Venturing out into business ownership, in particular when you’re spending a lot of money to buy and start a franchise, is a major undertaking and not something you should launch into without plenty of self-reflection and research. So whether you choose to go solo or buy into a successful franchise, be sure to do your homework and most importantly, go with your gut!

For more details on franchising check out http://www.oranjfitness.com/franchise/

Who You Are

As I launch my new website and started brainstorming content for my first blog post, the topic came naturally to me – the Fort McMurray wildfire. that instigated a mandated, city-wide evacuation and destroyed several neighbourhoods, leaving others severely smoke damaged. With my life over the past month turned upside down by this horrific event, I knew that my first entry here needed to touch on an approach that can help you deal with the experiences and difficult emotions you might feel around this disaster – and others like it.

When you have no control over the external events around you, the only thing you can control is who YOU are in any given situation. This is one of my favourite quotes that I often share with my yoga students in class. Little did I realize that over the past month I was going to have to put regularly put what I preach into practice on many occasions.

When I was messaging my staff during the fire to see where they all were and if they were OK, the common response I received was: “Sheila, this is straight out of a horror movie.” My heart was breaking as I saw my community go up in flames. I watched the television with tears rolling down my face and thought back to my yoga practice and the mantra: “The only thing you control in any situation is who YOU ARE.”

As the fire burned on, it was inspiring to see so many people choose to step up in this crisis; to help others, save homes, and lead through example. After we knew all of our staff members were safe, our oranj fitness team wanted to help. So we pitched in the way we knew best…through yoga!  We initiated a fundraiser called Hand to Hand[CP3]  that saw our shareholders challenge our oranj fitness communities to raise up to a total of $32,000, and promised to match whatever was raised. In the end we collected over $20,000 that was matched with an additional $20,000 from oranj, for a total of $40,000 in donations to the relief effort.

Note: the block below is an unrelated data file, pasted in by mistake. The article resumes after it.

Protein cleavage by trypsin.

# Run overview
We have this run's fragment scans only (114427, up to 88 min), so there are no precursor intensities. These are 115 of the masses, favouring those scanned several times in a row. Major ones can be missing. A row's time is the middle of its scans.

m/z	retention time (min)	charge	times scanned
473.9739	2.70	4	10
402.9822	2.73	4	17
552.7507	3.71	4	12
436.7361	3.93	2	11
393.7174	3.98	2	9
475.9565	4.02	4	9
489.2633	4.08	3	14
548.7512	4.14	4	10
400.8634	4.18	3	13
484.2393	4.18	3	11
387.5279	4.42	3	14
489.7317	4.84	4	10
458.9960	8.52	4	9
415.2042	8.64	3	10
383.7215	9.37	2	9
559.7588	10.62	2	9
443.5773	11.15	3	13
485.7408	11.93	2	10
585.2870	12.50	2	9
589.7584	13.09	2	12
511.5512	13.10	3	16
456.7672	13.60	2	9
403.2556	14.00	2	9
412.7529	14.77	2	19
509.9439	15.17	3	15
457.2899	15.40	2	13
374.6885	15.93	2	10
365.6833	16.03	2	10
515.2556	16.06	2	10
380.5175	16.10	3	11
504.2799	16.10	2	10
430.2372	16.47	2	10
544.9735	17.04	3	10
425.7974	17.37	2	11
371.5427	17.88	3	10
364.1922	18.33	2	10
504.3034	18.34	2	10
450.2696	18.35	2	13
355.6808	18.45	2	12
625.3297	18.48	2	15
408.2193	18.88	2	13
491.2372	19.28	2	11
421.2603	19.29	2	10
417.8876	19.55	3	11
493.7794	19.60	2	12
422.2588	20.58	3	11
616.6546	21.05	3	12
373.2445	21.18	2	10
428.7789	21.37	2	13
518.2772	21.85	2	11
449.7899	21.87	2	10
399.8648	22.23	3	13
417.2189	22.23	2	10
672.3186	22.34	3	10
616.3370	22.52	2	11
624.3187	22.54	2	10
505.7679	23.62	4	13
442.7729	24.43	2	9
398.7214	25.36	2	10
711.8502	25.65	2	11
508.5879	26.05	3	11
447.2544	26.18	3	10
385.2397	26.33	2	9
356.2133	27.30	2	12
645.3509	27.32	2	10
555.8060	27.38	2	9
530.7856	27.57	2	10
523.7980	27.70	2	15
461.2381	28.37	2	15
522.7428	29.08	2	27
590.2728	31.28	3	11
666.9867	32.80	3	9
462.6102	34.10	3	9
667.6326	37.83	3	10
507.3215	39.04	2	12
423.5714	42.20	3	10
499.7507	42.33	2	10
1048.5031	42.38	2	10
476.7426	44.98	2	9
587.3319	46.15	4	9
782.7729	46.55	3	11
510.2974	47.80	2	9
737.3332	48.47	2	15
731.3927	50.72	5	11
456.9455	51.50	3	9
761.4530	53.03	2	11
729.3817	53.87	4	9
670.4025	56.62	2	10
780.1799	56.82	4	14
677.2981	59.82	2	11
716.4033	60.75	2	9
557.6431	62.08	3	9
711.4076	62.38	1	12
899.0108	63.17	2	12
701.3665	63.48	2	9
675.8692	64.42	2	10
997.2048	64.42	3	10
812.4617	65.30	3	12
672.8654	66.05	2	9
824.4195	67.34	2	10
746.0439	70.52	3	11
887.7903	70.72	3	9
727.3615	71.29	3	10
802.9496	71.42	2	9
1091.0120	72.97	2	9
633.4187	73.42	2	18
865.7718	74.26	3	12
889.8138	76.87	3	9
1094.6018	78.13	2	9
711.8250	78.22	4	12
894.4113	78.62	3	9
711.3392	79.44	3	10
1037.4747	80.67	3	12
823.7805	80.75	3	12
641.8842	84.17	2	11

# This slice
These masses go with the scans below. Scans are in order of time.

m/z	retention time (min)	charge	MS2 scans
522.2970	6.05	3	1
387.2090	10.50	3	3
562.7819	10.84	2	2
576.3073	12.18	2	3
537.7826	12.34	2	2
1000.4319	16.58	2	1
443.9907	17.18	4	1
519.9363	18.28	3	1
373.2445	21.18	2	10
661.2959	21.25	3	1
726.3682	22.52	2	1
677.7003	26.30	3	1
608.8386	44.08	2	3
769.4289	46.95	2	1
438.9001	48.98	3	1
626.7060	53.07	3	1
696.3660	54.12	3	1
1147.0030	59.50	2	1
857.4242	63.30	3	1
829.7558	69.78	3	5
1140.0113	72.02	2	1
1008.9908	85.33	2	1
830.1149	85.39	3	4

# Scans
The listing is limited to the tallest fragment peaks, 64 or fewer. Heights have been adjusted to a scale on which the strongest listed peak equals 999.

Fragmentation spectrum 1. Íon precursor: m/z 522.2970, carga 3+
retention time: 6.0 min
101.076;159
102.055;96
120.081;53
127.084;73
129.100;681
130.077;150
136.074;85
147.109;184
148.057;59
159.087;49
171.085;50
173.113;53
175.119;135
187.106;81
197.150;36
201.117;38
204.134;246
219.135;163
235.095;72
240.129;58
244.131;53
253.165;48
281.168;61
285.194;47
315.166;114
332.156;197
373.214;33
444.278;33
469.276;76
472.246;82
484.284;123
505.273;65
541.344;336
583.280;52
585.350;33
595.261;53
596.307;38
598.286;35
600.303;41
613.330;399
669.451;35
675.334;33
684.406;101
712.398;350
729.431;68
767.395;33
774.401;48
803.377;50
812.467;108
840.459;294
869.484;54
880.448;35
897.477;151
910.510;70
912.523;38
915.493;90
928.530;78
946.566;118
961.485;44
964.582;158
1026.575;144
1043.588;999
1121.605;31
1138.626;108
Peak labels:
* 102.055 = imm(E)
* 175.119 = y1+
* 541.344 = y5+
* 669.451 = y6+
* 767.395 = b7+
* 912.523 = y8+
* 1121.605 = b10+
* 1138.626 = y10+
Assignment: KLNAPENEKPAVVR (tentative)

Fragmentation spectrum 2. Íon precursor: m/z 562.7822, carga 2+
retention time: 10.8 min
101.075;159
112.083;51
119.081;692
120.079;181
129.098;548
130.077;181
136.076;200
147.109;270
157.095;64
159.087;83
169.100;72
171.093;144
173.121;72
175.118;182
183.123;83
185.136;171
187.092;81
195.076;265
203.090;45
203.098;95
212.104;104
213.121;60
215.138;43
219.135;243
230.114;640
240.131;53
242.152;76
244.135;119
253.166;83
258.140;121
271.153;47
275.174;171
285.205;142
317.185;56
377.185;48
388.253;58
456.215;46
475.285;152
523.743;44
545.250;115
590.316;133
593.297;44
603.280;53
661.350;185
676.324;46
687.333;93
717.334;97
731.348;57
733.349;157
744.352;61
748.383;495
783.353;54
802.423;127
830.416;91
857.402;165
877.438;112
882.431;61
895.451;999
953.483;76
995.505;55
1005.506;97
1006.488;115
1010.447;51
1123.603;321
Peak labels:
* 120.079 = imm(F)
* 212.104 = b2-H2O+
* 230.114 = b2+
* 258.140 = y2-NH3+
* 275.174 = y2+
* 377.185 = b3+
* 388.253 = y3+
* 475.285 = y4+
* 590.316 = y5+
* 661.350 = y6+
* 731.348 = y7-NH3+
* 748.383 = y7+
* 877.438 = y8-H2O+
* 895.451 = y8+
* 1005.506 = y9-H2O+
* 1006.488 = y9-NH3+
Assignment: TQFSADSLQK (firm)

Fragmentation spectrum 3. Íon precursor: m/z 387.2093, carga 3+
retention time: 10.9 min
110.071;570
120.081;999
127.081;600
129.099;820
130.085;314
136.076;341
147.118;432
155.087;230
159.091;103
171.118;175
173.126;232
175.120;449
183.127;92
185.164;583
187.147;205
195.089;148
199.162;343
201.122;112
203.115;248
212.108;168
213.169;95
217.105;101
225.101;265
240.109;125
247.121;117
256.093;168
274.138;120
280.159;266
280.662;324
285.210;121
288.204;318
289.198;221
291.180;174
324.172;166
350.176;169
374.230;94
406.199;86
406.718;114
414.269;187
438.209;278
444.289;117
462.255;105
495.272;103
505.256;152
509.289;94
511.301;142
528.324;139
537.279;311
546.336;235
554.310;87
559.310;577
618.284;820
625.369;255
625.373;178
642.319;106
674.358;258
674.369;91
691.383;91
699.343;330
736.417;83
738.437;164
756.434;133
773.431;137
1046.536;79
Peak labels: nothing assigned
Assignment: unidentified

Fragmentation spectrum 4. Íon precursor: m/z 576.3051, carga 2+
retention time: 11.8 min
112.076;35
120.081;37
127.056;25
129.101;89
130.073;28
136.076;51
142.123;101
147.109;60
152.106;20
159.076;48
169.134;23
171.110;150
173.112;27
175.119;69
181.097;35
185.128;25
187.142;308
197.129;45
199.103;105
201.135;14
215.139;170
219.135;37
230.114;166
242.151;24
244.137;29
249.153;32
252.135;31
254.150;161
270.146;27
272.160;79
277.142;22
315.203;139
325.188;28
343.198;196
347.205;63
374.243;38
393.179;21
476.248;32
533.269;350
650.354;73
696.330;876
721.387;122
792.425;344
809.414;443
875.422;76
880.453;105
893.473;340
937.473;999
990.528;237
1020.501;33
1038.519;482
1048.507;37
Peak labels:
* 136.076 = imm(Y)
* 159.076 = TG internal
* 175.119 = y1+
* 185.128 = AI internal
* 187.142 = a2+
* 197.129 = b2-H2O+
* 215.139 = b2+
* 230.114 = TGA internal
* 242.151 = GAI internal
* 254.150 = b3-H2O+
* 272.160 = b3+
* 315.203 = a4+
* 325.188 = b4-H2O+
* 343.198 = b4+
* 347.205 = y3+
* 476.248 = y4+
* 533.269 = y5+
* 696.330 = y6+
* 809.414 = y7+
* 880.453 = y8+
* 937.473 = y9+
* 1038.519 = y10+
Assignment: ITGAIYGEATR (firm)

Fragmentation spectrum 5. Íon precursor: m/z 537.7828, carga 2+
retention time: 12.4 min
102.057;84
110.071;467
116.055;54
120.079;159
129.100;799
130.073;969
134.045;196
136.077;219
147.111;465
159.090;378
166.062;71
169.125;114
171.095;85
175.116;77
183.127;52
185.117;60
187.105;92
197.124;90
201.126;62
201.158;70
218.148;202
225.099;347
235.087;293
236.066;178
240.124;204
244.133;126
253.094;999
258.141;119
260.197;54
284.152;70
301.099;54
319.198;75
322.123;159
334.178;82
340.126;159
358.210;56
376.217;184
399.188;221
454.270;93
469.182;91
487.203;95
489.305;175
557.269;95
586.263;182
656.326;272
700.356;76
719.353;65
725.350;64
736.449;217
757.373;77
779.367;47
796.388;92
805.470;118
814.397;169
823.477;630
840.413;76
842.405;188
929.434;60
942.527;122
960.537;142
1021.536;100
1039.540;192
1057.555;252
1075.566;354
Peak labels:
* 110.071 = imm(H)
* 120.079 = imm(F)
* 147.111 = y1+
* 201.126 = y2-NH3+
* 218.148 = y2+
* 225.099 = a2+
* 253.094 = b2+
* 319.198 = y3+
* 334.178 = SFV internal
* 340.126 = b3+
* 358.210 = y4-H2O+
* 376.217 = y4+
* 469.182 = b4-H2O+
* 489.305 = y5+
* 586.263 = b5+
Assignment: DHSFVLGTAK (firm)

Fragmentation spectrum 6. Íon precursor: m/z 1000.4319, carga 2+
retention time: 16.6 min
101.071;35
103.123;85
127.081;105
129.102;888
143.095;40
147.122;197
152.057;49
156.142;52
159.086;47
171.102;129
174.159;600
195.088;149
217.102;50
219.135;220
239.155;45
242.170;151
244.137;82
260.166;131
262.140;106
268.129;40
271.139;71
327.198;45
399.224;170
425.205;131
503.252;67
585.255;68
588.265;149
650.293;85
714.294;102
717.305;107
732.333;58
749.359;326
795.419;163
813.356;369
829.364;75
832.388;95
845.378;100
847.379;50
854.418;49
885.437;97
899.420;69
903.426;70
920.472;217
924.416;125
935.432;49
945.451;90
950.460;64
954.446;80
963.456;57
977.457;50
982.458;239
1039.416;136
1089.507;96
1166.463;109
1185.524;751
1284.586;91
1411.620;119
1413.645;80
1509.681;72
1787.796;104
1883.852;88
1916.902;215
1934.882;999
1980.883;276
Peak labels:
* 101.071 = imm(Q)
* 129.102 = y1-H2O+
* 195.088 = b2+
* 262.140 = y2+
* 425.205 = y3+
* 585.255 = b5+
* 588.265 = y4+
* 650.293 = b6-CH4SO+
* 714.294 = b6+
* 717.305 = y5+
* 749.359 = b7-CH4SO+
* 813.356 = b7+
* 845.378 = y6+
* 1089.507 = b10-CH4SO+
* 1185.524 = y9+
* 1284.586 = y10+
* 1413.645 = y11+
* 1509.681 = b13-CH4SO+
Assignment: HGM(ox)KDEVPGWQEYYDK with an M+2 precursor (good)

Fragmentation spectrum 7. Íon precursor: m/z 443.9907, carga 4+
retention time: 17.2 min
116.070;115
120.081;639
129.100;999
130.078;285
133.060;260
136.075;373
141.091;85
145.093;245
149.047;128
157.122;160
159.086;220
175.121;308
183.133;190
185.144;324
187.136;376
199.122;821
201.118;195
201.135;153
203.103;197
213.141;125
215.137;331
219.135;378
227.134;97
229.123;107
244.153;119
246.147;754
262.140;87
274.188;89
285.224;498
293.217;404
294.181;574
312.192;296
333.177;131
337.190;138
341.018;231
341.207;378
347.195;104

The culmination of this extremely powerful initiative came when my staff and I hand delivered these funds to the people evacuated from Fort McMurray. You can learn more about the fundraiser and its results in this this video link summary.

When I was teaching the fundraiser yoga class [CP1] in Edmonton on May 24th, I touched on the fact that we were all heading back to Fort McMurray in a week. This was going to be an emotional experience for everyone.  I reminded everyone to think about our theme: “The only thing you control in any situation is who YOU ARE.” Fort McMurray set the bar high during the evacuation. We were cool, level-headed, caring, and supportive of one another. As we all head back into town we need to make a conscious choice of who we want to be in this situation; what we want to stand for and what we want to represent. 

I personally choose to be loving; supportive of my staff and community; strong, and calm. It’s easy to get wrapped up in the day-to-day; the raw emotions, the fatigue from clean up, and the fear of the unknown. There’s so much unknown that endless questions can swirl around in your head. What will happen to Fort McMurray? Will the town be ok? Will the businesses be ok?  Will property value go down? Will it go up? Will I get sick from the smoke smell in the air?  Will insurance cover my entire claim? What will I have to do to make my studio operate again? Will I have staff to work in my studio?  These are just a few questions going on in my head, and I’m sure the list is endless for you too.

When these questions start filling up your thoughts and you can’t seem to let go of the fear, just stop, take a step back and assess the situation. When you feel overwhelmed, anxious, teary eyed and upset, I want you to take some deep, slow breaths – maybe even roll out your yoga mat and run through a few sun salutations; linking your breath to movement. If you don’t know sun salutations, just sit down on your mat or in the grass and meditate. Calm your mind, take some deep breaths and try to relax.  I want you to think about the intention you want to set for yourself. Who you do want to be? What do you want to stand for? What do you want to represent?  The only thing we control in any situation is who WE ARE. 

Fort McMurray, we are in this together. We will rebuild. We will come back even stronger than ever before. And it all starts with you. We can’t do this alone; we have to unite. We have to care. We have to lend a helping hand, and sometimes even a nice big hug!  I can’t wait to get my studio up and running again; to see your smiling faces, share some much-needed workouts with you, and to help create a space where we all feel welcome again.